One day long before anything known as social media was dreamed about, I was the newcomer, new to a certain Ontario town – it was my first newspaper job – and new to a certain life. I needed a bit of friendship, if not guidance and direction.
It was a Sunday morning when I walked through a door and found just what I needed in the form of what was called a College and Career group, a gaggle of young people who would meet weekly in the home of a gentleman, a school teacher named, of all names, Mr. Wise.
I quickly got to know Mr. Wise by his first name, Steve, and, with the help of a few others who also offered their own wisdom to me in that town, I found my new home to be welcoming and lasting, a place I lived and worked in and had these sorts of friendships in for a dozen years.
Steve and I have kept in touch since then, at times in person but mostly from a distance. Rather than retire, he and his wife, a nurse, have decided for some years now to offer their professional skills in Malaysia.
So today it’s Steve from Malaysia who gives this message, one he wrote to me not long after I shared a word on a funeral here in Uganda. Here’s what he wrote me:
“It’s not the dying I fear. It’s the living without a purpose; living to get something or do something that has no value beyond the getting and doing. I fear the zombie-like nature of modern life (which perhaps explains the modern fascination with zombie lore). I fear a life of insignificance.
Give me a life – even a hard life filled with sorrow and loss – rather than the death-in-life so many have opted for. Give me meaning and purpose, and for this I will expend myself to the last. Give me Lord a vision of what I might do for you if only you will give me the courage and strength of heart to serve you.
“Without a vision, the people perish.”
Now you can take what you will from Mr. Wise, but I can’t help but relate his message, at least in part, to social media.
I wonder if through the distraction of the very medium you’re now reading, if some of us aren’t dying a certain death, at least to the extent that we’re losing the ability to reflect deeply on our own existence. (And to the extent we think that we can somehow replace real flesh and blood friendship and interaction and support — the sort I knew through that College and Career group — with the lesser on-screen, digital form.)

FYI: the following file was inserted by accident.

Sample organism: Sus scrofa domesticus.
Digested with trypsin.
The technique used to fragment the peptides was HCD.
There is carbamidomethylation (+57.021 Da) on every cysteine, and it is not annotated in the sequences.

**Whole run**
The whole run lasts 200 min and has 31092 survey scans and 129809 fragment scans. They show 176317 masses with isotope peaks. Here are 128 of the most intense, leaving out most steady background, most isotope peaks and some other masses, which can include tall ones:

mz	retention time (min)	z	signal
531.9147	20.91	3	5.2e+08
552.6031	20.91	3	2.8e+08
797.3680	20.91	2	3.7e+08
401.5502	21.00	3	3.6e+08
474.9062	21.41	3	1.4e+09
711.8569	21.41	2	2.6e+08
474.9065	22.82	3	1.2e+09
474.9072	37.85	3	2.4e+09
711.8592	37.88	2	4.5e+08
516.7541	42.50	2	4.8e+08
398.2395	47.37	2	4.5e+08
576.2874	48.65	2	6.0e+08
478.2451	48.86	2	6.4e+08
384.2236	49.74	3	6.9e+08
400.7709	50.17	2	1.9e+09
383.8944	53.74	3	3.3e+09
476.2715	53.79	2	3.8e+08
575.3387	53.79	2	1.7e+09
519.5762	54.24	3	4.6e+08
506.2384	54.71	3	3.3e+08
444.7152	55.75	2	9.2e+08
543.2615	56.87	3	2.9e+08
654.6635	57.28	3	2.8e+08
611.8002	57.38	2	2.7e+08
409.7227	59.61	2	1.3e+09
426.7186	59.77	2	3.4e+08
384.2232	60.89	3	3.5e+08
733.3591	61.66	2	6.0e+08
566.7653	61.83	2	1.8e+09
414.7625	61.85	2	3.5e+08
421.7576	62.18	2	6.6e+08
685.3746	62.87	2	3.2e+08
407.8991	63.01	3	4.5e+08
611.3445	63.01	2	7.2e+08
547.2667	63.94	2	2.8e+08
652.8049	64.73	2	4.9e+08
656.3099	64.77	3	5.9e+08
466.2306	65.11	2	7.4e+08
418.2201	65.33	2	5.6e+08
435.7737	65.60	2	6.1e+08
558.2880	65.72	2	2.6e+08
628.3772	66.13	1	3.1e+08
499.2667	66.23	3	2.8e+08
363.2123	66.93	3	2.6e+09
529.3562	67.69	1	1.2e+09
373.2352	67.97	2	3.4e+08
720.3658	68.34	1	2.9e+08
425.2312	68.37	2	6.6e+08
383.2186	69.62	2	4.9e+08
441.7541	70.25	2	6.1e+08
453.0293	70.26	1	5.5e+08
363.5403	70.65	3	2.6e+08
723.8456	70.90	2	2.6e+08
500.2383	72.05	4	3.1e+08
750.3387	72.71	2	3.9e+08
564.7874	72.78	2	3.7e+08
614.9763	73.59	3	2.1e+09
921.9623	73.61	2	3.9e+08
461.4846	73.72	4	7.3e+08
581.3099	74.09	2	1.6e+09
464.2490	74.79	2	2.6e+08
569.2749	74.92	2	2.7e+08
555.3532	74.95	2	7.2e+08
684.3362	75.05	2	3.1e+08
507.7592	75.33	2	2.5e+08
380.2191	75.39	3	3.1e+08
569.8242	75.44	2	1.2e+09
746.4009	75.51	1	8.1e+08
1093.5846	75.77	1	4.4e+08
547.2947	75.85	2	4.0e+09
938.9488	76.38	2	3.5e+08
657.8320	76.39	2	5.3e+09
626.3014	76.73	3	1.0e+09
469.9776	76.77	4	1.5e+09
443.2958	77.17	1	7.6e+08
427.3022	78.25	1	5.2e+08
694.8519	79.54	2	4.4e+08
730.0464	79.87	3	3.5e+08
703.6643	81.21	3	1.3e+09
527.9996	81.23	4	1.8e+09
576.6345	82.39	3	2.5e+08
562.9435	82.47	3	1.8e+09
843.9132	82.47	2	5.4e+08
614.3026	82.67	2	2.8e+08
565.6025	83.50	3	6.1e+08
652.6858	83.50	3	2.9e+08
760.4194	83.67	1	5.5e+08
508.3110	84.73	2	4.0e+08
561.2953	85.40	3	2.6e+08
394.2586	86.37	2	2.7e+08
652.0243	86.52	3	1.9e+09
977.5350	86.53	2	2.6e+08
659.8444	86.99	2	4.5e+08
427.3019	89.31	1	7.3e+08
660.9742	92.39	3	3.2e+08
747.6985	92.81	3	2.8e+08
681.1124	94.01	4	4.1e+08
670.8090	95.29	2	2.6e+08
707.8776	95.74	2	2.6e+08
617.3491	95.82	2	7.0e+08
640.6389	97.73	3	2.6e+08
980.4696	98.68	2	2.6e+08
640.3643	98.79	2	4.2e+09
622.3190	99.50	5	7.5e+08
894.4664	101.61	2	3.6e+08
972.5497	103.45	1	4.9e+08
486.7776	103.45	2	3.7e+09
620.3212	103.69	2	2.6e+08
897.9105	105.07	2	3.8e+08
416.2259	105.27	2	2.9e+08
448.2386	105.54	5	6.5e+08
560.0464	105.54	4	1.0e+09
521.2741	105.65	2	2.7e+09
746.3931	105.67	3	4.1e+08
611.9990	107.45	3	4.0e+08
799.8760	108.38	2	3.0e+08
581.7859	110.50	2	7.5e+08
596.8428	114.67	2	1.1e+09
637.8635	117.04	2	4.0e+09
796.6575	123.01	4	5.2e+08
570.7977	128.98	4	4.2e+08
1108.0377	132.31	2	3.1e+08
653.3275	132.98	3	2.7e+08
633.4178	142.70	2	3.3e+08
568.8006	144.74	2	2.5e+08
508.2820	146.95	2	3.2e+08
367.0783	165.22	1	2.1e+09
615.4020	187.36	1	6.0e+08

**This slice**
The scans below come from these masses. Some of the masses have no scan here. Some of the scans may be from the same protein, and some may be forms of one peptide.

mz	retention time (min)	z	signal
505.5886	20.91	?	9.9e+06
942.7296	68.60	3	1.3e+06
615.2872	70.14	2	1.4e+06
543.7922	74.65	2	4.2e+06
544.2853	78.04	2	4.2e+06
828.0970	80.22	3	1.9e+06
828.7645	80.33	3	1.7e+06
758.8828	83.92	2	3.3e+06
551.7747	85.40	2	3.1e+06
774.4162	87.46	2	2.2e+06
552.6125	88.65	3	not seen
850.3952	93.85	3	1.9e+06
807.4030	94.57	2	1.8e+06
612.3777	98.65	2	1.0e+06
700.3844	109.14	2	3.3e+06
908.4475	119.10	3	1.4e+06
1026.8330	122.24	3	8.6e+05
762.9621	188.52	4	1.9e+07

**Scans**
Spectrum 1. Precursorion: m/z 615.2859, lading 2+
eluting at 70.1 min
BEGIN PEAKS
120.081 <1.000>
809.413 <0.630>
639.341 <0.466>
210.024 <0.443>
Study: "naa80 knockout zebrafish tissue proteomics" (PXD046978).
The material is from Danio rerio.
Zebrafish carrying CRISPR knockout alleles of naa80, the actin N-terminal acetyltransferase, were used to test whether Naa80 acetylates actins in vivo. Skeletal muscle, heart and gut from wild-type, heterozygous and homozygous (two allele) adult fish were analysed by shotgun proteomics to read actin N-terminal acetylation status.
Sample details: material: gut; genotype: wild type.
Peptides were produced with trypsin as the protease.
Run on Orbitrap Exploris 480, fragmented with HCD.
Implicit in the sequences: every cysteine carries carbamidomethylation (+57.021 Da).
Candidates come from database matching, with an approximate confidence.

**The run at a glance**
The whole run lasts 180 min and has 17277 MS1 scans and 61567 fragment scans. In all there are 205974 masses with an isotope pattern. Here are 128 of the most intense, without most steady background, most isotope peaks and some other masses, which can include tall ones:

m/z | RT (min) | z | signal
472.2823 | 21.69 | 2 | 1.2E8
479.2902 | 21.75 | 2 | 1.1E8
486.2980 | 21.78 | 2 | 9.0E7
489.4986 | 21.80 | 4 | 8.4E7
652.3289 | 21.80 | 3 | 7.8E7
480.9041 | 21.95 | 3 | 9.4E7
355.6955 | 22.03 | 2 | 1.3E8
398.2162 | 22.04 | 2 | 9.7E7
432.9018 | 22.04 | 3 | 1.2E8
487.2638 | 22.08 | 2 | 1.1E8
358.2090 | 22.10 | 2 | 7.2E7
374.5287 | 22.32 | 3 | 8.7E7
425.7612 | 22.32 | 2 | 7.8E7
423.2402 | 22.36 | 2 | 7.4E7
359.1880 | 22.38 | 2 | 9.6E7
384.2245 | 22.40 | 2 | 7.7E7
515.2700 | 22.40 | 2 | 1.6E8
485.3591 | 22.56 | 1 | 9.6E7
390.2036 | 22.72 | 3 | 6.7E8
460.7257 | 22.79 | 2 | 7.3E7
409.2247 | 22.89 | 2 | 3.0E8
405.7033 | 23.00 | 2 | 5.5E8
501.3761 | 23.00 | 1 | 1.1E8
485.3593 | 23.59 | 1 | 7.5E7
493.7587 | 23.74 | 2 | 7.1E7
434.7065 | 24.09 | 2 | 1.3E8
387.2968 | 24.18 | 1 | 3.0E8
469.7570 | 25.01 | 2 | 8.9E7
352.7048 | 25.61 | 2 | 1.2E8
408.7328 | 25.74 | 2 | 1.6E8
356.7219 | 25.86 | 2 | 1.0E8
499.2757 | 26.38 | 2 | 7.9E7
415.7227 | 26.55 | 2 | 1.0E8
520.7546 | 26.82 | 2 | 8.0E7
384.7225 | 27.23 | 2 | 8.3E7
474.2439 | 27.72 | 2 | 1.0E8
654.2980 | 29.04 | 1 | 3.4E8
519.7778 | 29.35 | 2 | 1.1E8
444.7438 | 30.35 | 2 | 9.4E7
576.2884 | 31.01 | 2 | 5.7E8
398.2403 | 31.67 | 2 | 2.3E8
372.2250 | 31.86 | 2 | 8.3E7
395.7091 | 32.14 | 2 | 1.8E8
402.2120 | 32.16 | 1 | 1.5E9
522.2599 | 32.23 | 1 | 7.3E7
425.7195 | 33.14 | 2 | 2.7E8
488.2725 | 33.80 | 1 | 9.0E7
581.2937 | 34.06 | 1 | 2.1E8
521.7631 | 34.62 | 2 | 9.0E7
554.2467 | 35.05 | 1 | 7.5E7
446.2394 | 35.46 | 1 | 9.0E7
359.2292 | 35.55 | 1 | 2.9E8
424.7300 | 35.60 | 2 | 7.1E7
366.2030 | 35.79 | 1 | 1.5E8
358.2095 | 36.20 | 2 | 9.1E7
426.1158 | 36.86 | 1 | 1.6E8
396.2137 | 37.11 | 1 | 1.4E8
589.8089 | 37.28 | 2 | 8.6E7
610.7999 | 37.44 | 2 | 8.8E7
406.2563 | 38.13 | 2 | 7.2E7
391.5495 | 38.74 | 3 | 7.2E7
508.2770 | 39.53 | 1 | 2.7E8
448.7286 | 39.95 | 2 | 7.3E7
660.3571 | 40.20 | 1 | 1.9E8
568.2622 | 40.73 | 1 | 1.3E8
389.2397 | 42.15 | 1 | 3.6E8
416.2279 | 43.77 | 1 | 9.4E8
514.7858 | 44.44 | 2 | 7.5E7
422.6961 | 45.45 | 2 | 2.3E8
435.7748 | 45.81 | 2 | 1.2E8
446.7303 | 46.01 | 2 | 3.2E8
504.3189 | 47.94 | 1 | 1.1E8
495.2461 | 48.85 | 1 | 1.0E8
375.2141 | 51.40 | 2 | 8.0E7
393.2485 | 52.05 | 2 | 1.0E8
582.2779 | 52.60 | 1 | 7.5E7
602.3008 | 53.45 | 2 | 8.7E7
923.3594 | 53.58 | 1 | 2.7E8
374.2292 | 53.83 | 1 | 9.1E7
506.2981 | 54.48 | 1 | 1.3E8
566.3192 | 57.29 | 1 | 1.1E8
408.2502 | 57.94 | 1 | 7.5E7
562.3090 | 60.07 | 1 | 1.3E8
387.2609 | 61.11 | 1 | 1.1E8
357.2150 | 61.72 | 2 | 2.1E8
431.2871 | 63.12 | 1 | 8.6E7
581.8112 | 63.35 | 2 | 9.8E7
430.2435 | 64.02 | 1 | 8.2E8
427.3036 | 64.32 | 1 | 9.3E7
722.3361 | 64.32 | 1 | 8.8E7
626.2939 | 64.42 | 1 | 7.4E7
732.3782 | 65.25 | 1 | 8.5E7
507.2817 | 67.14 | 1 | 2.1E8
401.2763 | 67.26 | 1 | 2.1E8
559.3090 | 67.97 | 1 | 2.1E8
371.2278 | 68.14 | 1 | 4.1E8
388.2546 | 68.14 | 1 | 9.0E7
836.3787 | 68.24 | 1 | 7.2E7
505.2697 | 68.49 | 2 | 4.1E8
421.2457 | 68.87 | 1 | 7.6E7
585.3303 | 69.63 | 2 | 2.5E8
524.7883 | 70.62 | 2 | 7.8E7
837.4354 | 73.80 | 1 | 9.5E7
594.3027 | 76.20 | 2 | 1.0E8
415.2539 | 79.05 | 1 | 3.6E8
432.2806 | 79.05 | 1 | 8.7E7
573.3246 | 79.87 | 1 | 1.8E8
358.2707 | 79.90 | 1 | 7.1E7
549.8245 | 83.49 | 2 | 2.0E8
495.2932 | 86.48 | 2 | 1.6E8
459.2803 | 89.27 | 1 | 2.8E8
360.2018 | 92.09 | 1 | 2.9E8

If you want more on this, here’s a recent piece from the thomasfroese.com flipside of this blog, which you can find either here or below.
Distracted by distraction
(Christian Week – February 2014)
KAMPALA, UGANDA ✦ If you’re too busy to read this, just ignore it. I mean, really, I understand. We’re well into 2014 and there’s some serious new clinking and clanking that likely needs your attention.
Yes, in our brave new distracted world, the one that never really turns off anymore, (I was recently in a funeral in Uganda where the cell phones rang and rang and rang), it’s a fresh year to slip further into it, this new place where it’s hard to know what – and who — is real.
The latest jolt for me came through the discontinuation of a certain journal, one I’ve been using for about 20 years, Journeying Through the Days, an annual resource of Scripture and photography and wisdom from saints and prophets, all with some space for personal reflection.
The publisher, Upper Room Books, a long-time non-profit, prints resources in dozens of countries and languages to help Christians worldwide grow. Now it’s discontinued this line because people apparently just aren’t interested anymore.
Not interested in this sort of aid to help you meditate. And pray. And nourish your soul. And listen. As a Seattle bookstore owner confirmed to me, ‘No, sorry, there’s nothing else like this.’
By the way, how do you listen to God? And how do you listen to your life?
Because if there’s one way God speaks, it’s through our lives. Through our successes and failures. Through our relationships and lack of. Through our dreams and shattered dreams. Are you keeping track of much of it?
Or maybe it’s much less. You go to the store for some bread. You walk the dog. You look out at a fresh blanket of snow. And it hits you. He hits you. He’s been there all along. Holiness has been there.
Can you hear any of it? Or is the clanging too loud?
Or, for the believing crowd, maybe it’s easier to fixate on other things like, say, dogma. After all, people are so complicated. All this thorny flesh and blood we’re stuck in. It’s much easier to be an ideological Christian, people who are, as Pope Francis put it, “a serious illness in the Church.”
In either case, we’re left with this ocean, this water, water everywhere with nothing to drink.
It came up recently in my African home. A Canadian visitor working in communications told me about her project, a new online portal for especially Canadians, believers and non-believers alike, to find nourishment for their souls.
I nodded. “We can’t disengage. We need to live where the rest of the world lives. The challenge is giving some depth in an ocean so shallow.”
“That’s exactly it,” she said.
Of course, this isn’t new. T.S. Eliot said decades ago “we’re distracted from distraction by distraction.” Thousands of years earlier, the Hebrew prophet said the same: “Do you not know? Have you not heard?”
What’s different is how easily we can now send out these edited images of ourselves (no more than 140 characters please), not the real deal. And without the right tools, like this discontinued Upper Room journal, we can easily forget who we are as muddy and nuanced human beings.
It’s as true in Africa as it is in Canada as it is on the moon or anywhere else.
Float along far enough and, it seems to me, this old world won’t need much of a bang to come to an end. No, to quote those forgotten poet-prophets, a whimper will do the job just fine.